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Defending life from the moment of conception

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News, 8 July 2003

8 July 2003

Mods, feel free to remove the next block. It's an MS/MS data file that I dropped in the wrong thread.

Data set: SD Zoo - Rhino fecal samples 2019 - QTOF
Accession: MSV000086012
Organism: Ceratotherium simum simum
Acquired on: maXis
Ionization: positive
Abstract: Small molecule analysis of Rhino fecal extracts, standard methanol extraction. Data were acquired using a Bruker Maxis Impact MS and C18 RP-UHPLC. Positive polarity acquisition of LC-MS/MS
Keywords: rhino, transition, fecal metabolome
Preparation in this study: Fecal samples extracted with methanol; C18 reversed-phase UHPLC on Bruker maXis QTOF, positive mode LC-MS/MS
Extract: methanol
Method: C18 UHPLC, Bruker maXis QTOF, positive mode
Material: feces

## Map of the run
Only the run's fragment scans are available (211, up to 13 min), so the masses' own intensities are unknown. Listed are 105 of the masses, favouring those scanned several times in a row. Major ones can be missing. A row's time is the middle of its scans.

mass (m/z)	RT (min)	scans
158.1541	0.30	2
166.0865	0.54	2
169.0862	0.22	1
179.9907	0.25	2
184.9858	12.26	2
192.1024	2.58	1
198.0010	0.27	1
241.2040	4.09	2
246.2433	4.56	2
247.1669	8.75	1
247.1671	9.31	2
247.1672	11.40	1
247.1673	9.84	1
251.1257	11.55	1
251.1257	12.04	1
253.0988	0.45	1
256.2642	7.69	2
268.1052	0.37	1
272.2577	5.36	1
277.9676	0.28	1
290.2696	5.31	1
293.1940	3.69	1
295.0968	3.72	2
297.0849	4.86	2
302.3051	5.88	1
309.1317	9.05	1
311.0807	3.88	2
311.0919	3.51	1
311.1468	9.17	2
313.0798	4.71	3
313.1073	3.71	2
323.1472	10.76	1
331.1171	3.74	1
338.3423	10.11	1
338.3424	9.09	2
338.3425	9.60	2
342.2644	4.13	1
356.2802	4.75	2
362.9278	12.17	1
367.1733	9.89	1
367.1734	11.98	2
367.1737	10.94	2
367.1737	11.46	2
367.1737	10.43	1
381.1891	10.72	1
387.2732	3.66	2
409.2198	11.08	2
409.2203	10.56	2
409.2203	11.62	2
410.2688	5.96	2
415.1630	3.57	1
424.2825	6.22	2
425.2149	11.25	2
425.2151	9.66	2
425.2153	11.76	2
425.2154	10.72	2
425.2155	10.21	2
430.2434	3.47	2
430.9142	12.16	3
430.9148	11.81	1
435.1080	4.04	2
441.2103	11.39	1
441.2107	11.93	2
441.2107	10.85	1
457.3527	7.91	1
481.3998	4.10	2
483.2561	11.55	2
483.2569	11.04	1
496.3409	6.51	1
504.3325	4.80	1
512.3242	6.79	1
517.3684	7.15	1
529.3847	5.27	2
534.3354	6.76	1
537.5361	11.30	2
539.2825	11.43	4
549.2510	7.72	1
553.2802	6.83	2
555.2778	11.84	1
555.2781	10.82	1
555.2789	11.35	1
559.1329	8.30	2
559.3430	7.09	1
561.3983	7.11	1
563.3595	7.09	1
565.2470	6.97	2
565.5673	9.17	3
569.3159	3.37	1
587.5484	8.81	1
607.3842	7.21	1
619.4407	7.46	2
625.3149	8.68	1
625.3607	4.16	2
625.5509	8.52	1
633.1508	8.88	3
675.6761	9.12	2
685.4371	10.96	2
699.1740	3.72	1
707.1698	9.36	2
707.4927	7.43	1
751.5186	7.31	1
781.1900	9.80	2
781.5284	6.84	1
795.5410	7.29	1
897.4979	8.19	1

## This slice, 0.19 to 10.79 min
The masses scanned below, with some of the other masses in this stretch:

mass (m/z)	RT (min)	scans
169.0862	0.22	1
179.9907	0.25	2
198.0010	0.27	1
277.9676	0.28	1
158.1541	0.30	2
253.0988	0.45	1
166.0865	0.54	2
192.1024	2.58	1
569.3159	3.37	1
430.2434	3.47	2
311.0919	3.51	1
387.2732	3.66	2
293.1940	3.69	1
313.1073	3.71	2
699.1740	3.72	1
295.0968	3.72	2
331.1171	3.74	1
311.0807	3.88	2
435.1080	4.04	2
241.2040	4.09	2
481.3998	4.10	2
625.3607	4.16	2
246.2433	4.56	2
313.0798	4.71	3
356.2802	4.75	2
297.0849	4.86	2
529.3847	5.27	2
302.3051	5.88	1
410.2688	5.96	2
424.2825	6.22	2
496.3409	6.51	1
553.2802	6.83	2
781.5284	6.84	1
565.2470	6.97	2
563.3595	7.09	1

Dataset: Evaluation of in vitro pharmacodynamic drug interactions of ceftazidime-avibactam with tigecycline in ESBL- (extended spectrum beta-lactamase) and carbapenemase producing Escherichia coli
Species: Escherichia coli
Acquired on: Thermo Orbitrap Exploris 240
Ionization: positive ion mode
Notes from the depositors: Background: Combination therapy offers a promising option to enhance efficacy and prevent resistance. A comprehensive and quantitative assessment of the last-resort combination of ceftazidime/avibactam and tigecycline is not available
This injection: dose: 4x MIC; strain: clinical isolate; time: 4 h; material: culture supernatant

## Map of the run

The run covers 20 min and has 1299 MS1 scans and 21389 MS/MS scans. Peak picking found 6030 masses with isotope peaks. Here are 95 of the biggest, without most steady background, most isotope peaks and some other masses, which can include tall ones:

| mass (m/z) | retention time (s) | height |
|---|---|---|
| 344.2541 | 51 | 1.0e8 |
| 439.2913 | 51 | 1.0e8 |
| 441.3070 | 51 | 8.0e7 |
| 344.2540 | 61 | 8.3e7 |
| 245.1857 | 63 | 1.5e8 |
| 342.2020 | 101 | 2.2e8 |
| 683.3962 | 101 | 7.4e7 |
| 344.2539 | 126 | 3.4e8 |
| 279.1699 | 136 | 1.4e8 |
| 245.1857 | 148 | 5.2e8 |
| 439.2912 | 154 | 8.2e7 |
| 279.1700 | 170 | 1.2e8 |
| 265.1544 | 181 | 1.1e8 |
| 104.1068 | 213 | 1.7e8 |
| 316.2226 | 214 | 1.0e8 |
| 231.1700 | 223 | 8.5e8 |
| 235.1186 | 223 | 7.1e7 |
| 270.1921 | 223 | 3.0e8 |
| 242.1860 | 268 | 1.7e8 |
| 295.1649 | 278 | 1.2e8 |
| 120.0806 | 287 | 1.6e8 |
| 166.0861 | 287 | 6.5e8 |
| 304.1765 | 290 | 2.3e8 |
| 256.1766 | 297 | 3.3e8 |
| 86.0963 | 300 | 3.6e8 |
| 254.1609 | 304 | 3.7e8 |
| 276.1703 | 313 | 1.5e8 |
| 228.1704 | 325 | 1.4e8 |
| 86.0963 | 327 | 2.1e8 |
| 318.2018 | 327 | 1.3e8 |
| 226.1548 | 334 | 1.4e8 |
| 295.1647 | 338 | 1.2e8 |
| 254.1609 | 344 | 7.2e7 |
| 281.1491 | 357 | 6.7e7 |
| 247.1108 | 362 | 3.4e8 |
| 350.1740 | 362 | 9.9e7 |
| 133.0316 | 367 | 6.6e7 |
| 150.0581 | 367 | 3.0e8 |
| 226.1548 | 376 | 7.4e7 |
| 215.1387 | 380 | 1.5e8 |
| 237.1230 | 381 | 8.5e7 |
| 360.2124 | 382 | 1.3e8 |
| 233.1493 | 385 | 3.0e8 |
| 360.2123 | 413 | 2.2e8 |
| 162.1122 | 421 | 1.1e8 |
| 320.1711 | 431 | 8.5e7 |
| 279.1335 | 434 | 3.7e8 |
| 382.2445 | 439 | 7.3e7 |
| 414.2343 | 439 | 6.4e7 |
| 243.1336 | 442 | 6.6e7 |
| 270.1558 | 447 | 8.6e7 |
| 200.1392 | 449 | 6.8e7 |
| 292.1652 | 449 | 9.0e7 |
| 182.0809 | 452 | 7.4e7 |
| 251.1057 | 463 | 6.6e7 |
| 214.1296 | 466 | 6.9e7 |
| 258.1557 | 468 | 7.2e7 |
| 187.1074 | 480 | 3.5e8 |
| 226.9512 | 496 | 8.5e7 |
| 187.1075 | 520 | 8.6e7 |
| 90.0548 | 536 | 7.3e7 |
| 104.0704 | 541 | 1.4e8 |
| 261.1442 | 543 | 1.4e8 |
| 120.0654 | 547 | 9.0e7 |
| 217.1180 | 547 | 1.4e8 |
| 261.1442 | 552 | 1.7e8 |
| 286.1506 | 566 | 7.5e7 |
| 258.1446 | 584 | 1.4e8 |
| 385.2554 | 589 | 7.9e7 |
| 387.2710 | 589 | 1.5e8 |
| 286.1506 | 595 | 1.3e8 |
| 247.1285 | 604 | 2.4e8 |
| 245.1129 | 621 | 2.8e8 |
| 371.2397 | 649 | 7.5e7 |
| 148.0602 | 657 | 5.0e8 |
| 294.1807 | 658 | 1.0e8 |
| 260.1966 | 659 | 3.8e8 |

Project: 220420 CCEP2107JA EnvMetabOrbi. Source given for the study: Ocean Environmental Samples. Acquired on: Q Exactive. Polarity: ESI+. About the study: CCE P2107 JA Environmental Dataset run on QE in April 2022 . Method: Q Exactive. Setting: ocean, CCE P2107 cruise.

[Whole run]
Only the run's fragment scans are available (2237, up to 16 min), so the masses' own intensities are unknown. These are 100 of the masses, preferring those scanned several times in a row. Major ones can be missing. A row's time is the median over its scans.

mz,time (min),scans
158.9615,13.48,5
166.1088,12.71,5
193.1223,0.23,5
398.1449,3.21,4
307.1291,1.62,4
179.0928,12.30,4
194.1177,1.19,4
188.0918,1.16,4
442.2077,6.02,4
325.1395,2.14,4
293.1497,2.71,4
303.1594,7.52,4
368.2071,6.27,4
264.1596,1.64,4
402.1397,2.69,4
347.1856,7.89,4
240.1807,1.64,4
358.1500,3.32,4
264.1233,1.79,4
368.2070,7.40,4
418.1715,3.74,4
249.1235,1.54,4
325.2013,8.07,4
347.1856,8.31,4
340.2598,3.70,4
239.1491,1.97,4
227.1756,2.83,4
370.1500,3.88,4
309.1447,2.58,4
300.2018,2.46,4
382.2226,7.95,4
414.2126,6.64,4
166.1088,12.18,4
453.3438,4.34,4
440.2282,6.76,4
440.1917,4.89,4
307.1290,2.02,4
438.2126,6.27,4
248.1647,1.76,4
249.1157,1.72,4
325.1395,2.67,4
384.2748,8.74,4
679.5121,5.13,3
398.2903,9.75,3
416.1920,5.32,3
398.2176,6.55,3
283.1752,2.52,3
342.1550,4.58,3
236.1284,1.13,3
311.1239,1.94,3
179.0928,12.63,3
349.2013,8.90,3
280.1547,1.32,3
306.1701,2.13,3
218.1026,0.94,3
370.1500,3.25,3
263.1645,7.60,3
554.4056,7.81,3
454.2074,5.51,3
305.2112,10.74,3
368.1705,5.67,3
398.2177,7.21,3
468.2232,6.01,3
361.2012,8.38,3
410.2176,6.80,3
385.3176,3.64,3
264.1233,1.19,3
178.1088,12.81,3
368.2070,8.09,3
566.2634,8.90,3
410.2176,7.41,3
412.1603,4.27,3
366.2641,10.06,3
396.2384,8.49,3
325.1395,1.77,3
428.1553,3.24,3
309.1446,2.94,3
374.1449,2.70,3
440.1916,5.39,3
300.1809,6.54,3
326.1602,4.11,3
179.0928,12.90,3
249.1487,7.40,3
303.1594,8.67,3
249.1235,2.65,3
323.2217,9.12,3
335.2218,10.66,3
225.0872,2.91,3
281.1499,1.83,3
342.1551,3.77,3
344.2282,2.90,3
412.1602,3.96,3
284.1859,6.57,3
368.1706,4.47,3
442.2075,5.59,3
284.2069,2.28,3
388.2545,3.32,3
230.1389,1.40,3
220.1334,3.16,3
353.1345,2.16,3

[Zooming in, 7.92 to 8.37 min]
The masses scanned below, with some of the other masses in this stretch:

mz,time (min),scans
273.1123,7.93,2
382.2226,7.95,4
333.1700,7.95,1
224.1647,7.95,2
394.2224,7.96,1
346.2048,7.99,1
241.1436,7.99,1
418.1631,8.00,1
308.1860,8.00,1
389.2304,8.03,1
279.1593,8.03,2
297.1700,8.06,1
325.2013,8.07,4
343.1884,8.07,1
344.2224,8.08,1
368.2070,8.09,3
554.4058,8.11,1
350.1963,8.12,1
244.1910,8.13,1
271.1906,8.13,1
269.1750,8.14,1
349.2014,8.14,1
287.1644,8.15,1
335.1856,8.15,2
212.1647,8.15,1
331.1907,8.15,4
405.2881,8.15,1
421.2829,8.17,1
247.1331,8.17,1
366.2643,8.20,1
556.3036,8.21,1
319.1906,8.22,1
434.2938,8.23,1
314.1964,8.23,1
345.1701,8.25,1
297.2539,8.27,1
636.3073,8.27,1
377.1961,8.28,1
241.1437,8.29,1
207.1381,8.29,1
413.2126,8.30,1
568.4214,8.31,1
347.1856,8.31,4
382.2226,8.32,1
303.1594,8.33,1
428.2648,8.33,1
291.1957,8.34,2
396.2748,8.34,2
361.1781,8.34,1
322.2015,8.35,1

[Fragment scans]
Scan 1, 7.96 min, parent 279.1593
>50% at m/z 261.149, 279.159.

8 July 2003 The European Commission is to publish proposed guidelines on research grants tomorrow, a move that has sparked fears of a confrontation over the proposal to give grants for human embryonic stem cell research involving 'spare' IVF embryos. Italy, Portugal, Spain, Germany and Ireland have expressed most ethical concerns about funding embryonic stem cell research and may resist the proposals. The creation of embryos for research purposes, legal in the UK, will not be granted funding by the EU. The Commission hopes to have its guidelines in place in time for the ending of the moratorium on embryonic stem cell research funding in December. [Financial Times, 8 July ] The UNFPA has been involved in coercive abortion and forced sterilisations in several countries, according to investigations by the Peruvian Congress, the US State Department and the Population Research Institute (PRI). The Peruvian Congress report claims that the UNFPA gave the Peruvian government millions of dollars to fund forced and coercive sterilisation and acted as Technical Secretary to the sterilisation campaign. According to a letter from the US State Department Delegation to China sent to Secretary Colin Powell last year, "the 32 counties in which UNFPA is involved the population programs of the PRC retain coercive elements in law and practice." UNFPA supporters deny the charges. [, 7 July ] Adult bone marrow cells could be used to repair nerve cells damaged by injury and diseases such as MS, according to researchers from Yale. Dr Jeffrey Kocsis, associate director of the Neuroscience and Regeneration Research Center at Yale University, and his colleagues, have transplanted stem cells from adult bone marrow into rats, producing substantial nerve cell growth. Dr Kocsis has said that he would consider testing the procedure on a human being in the near future. Dr Timothy Vollmer, chairman of neurology at the Barrows Neurological Institute in Phoenix and a leading MS researcher, claims that the potential shown by bone marrow cells could reduce the time needed to develop a safe and effective way to treat MS sufferers by 10 years. [KnoxNews, 7 July ] A doctor from Vermont, United States, will not be reprimanded by the Medical Practice Board for removing a woman from a ventilator and giving her a paralysing medicine after she suffered respiratory failure. Dr Lloyd Thompson III will not be charged with manslaughter or lose his licence to practice, a decision that has caused outrage among euthanasia opponents. Mary Hahn Beerworth of the Vermont Right to Life Committee said that her phone had been jammed since the decision was publicised. "People are pretty outraged," she said. "I believe the state just devalued that woman's life. The very least acceptable move should have been a suspension of his licence. Instead they have invited more abuse. It is an open invitation." However, the Death with Dignity organisation supported Dr Thompson's actions. "He did the right thing, with the wrong medication," said Dr Carmer Van Buren. "The fact is that this was a dying patient, and he was doing everything he could to make a terribly agitated patient die comfortably." However, Dr Van Buren stated that the case did not constitute assisted suicide as the patient did not choose to have her life ended by the doctor. [The Nashua Telegraph, 5 July ] A bill to prevent euthanasia by denial of food and fluids has continued its progress through the British Parliament. The Patients' Protection Bill tabled by Baroness Knight of Collingtree was passed last Friday without a vote at the report-stage and will be considered for a third reading at a date to be announced. The Bill is opposed by pro-euthanasia peer Lord Joffe, whose Patient (Assisted Dying) Bill, is unlikely to make similar progress. [House of Lords Hansard, 4 July ]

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